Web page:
April 7 – A Muslim mob attacks the main cathedral of the Coptic Orthodox Church as Christians hold a funeral and protest there over four Christians killed in sectarian violence the day before. Pope Tawadros II publicly blames Morsi for failing to protect the building.
June 30 – Millions of Egyptians demonstrate on Morsi’s first anniversary in office, calling on him to step down. Eight people are killed in clashes outside the Muslim Brotherhood’s Cairo headquarters.
July 1 – Huge demonstrations continue, and Egypt’s powerful military gives the president and the opposition 48 hours to resolve their disputes, or it will impose its own solution.
July 2 – Military officials disclose main details of the army’s plan if no agreement is reached: replacing Morsi with an interim administration, canceling the Islamist-based constitution and calling elections in a year. Morsi delivers a late-night speech in which he pledges to defend his legitimacy and vows not to step down.
July 3 – Egypt’s military chief announces that Morsi has been deposed, to be replaced by the Chief Justice of the Supreme Constitutional Court until new presidential elections. No time frame is given. Muslim Brotherhood leaders are arrested. Tens of thousands of Morsi supporters remain camped out in two mass sit-ins in Cairo’s streets.
July 4 – Supreme Constitutional Court Chief Justice Adly Mansour is sworn in as Egypt’s interim president.
July 5 – Mansour dissolves the Islamist-dominated upper house of parliament as Morsi’s supporters stage mass protests demanding his return. Clashes between pro- and anti-Morsi groups in Cairo and Alexandria, and violence elsewhere leave at least 36 dead. A Brotherhood strongman, deputy head Khairat el-Shater, is arrested.
July 8 – Egyptian soldiers open fire on pro-Morsi demonstrators in front of a military base in Cairo, killing more than 50. Each side blames the other for starting the clash near the larger of the two sit-ins, near east Cairo’s Rabaah al-Adawiya mosque. Mansour puts forward a time line for amending the constitution and electing a new president and parliament by mid-February. The Brotherhood refuses to participate in the process.
July 9 – Mansour appoints economist Hazem el-Beblawi as prime minister and opposition leader Mohamed ElBaradei as vice president. A military announcement backs up the appointments.
July 26 – Millions pour into the streets of Egypt after a call by the country’s military chief for protesters to give him a mandate to stop ‘potential terrorism’ by supporters of Morsi. Five people are killed in clashes. Prosecutors announce Morsi is under investigation for a host of allegations including murder and conspiracy with the Palestinian militant group Hamas.
July 27 – Security forces and armed men in civilian clothes clash with Morsi supporters outside the larger of the two major sit-ins in Cairo, killing at least 80 people.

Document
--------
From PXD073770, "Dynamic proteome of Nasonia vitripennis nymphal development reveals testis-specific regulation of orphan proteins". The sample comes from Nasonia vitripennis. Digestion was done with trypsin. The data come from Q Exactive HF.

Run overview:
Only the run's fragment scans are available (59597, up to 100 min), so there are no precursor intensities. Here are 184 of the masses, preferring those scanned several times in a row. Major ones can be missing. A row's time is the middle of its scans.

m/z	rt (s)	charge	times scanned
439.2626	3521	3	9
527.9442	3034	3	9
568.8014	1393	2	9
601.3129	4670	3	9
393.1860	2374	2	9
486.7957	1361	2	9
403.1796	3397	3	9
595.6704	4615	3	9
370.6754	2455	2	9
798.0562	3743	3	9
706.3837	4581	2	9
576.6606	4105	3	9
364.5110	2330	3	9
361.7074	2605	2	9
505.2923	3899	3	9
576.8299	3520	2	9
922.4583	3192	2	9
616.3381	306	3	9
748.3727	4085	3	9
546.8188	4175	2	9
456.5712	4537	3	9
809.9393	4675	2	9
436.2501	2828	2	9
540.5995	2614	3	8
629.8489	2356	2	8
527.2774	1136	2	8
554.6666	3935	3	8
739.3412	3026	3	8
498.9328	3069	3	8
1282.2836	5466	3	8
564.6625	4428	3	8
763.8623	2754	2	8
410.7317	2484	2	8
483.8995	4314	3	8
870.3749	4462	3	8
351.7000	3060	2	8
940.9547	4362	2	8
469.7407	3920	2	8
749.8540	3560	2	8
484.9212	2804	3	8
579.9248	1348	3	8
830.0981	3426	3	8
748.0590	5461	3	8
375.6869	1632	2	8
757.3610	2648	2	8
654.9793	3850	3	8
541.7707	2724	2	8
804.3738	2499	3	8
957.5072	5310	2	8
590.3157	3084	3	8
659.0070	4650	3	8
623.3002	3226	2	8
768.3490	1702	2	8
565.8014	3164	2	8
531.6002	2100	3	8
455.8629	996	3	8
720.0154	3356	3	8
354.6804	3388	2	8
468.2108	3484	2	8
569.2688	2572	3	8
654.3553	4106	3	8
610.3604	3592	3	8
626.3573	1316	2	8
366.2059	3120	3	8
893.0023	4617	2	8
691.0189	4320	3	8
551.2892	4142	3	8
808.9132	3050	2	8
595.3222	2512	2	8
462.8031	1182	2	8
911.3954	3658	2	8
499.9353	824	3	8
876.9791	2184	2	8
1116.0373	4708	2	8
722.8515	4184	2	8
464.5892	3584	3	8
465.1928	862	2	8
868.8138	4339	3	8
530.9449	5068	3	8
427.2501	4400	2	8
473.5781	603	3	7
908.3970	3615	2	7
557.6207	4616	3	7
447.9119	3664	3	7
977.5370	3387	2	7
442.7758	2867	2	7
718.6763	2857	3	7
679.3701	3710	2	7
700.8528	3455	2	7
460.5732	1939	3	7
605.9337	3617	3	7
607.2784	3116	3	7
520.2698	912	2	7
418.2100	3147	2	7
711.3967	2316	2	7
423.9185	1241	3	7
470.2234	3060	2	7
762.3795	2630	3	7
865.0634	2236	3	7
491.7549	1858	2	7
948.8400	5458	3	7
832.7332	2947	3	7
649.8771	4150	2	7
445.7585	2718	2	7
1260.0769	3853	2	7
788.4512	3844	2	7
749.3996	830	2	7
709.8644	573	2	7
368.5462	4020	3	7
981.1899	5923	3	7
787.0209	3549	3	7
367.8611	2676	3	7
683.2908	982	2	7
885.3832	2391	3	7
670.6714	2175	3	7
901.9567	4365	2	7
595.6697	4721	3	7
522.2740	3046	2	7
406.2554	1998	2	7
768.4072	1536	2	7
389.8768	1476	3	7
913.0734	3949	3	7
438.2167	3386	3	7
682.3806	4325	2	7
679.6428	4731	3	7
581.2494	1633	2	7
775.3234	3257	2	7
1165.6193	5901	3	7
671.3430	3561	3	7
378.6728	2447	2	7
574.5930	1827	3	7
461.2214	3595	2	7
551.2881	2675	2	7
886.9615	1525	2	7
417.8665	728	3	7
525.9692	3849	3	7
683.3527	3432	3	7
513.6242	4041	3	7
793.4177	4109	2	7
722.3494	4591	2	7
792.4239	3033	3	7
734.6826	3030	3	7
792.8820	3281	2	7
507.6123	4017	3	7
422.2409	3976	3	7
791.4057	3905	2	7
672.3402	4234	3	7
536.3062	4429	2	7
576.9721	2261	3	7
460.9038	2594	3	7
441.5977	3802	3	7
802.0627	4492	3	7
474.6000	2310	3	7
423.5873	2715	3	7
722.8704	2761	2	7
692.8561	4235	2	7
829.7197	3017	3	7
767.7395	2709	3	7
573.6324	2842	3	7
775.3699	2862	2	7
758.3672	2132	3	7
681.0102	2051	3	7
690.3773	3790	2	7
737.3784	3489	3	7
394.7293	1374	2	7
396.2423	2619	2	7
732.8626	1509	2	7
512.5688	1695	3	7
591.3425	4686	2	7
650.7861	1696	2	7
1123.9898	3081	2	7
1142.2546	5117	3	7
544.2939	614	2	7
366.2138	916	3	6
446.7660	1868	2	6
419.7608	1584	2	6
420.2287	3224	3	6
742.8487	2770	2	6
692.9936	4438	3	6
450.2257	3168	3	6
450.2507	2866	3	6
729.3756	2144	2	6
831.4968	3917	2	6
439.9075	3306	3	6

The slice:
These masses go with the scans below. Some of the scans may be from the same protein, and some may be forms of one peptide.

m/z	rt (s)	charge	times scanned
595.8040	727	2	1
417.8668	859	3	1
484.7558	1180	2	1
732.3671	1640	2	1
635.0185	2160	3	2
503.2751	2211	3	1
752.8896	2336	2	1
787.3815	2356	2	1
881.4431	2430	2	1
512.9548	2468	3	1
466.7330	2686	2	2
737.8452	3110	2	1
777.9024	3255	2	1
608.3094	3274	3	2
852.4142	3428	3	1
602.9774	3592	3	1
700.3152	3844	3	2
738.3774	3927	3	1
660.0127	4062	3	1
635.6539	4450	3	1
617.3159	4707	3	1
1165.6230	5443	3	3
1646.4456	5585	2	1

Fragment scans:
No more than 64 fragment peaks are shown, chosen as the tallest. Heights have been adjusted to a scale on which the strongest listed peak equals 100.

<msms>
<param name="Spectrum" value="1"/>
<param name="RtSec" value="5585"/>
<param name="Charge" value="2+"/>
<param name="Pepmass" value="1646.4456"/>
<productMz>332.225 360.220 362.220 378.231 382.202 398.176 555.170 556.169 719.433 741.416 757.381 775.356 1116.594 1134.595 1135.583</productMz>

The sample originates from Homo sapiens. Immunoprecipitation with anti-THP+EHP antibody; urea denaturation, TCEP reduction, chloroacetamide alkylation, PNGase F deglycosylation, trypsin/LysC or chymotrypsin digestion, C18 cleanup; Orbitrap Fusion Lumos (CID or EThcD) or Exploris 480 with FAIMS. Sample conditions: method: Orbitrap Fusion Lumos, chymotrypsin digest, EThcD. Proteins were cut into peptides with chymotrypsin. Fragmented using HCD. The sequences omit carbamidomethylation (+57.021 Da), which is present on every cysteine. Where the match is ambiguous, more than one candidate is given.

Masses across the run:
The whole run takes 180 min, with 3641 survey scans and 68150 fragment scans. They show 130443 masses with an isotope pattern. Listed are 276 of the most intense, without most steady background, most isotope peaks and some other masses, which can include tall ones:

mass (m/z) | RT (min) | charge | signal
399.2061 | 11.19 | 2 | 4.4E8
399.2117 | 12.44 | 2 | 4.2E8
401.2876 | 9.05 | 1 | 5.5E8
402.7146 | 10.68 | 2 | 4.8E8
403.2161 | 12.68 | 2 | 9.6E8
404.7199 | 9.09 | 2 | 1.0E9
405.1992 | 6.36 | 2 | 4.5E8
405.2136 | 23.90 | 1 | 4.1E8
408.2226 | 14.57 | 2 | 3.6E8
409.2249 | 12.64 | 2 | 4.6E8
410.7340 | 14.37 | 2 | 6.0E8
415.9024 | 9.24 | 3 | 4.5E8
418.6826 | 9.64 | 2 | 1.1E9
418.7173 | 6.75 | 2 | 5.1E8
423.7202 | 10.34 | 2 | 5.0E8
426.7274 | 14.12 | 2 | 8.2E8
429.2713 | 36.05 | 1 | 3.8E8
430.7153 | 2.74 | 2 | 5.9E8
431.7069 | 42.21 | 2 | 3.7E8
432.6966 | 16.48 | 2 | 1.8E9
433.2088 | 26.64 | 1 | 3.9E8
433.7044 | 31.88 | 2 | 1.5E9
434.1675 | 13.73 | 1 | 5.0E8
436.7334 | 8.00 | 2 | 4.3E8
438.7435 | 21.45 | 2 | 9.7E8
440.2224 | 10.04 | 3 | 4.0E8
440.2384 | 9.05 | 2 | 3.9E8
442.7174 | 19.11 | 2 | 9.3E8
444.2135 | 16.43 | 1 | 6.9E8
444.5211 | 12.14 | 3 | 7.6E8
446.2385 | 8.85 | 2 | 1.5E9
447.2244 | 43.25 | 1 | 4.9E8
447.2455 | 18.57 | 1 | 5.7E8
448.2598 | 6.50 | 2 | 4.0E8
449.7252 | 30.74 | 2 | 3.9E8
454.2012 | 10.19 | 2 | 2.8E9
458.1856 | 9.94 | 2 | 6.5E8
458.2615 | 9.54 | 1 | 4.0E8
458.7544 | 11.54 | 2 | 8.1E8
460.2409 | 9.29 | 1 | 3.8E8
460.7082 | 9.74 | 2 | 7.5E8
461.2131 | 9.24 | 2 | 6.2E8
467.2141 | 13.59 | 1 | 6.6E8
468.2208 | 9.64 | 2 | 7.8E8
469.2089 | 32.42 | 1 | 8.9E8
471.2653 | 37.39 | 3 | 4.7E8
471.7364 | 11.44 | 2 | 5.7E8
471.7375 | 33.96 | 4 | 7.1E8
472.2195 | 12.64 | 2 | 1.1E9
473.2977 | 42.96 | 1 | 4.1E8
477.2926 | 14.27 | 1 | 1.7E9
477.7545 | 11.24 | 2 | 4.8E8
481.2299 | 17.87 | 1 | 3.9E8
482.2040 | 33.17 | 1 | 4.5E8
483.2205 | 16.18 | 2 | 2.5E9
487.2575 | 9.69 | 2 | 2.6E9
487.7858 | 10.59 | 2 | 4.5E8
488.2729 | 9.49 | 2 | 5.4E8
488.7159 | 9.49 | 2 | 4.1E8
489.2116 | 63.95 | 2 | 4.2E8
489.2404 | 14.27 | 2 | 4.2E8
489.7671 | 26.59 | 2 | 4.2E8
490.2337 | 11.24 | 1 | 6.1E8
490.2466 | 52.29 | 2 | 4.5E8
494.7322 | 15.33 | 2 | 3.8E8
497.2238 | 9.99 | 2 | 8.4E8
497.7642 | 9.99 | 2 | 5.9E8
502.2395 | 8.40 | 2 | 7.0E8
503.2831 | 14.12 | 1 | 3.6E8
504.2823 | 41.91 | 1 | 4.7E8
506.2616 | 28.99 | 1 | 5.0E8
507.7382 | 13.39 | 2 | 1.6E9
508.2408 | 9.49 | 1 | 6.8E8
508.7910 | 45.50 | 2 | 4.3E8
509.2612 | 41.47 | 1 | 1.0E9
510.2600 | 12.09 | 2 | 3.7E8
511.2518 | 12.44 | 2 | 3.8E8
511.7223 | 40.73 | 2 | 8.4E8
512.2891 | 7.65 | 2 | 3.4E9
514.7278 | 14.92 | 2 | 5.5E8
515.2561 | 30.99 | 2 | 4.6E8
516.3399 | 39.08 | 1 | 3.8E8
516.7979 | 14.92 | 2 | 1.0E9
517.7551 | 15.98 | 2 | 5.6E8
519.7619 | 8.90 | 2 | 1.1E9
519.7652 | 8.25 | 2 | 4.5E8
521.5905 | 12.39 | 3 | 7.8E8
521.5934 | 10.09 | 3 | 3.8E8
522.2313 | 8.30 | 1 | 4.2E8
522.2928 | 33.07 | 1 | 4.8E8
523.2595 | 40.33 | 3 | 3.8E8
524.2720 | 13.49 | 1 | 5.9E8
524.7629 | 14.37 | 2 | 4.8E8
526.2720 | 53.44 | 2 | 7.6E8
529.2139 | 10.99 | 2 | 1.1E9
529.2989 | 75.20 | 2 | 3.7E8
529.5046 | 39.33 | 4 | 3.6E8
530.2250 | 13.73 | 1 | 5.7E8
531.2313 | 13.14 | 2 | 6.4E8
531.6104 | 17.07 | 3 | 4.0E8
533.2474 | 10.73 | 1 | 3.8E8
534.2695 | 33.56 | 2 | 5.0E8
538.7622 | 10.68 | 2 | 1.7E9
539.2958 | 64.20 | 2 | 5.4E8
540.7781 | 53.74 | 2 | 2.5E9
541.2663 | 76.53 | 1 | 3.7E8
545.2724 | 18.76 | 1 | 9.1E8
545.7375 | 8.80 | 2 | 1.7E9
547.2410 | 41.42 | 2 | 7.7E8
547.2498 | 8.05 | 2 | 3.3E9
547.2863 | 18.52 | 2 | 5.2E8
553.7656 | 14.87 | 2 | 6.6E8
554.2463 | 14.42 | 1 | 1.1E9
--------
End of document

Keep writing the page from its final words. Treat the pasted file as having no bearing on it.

July 30 – The EU’s top diplomat Catherine Ashton holds a two-hour meeting with detained Morsi at an undisclosed location. She is one of a number of international envoys, including U.S. senators John McCain and Lindsey Graham, to visit Egypt to attempt to resolve the crisis.
Aug. 11 – Egyptian security forces announce that they will besiege the two sit-ins within 24 hours to bar people from entering.
Aug. 14 – Riot police backed by armored vehicles and bulldozers clear two sprawling encampments of supporters of ousted President Mohammed Morsi, sparking clashes that kill at least 638 people. The presidency declares a monthlong state of emergency across the nation as Vice President Mohamed ElBaradei resigns in protest over the assaults.
Aug. 15 – The Interior Ministry authorises police to use deadly force against protesters targeting police and state institutions after Islamists torch government buildings, churches and police stations in retaliation against the crackdown on their encampments.
Aug. 16 – Heavy gunfire rings out throughout Cairo as tens of thousands of Muslim Brotherhood supporters clash with armed vigilantes in the fiercest street battles to engulf the capital since the country’s Arab Spring uprising. The clashes kill 173 people nationwide, including police officers.
Aug. 17 -Egyptian authorities announce they are considering disbanding the Muslim Brotherhood group. Meanwhile, security forces raid a mosque in Cairo where protesters supporting the nation’s ousted president had been barricaded inside.
Aug. 18 – Egyptian police fire tear gas in an attempt to free a guard from rioting detainees, killing at least 36. Earlier in the evening, the country’s military leader vowed to tolerate no more violence. Authorities also raided the homes of Brotherhood members in an apparent attempt to disrupt the group ahead of mass rallies they had planned. A government tally says the death toll for four days of unrest across the country had risen to nearly 900 people killed.
Aug. 19 – Egyptian judiciary officials say Mubarak could be freed from custody, on the same day security officials said suspected Islamic militants killed 25 off-duty policemen in the northern Sinai Peninsula.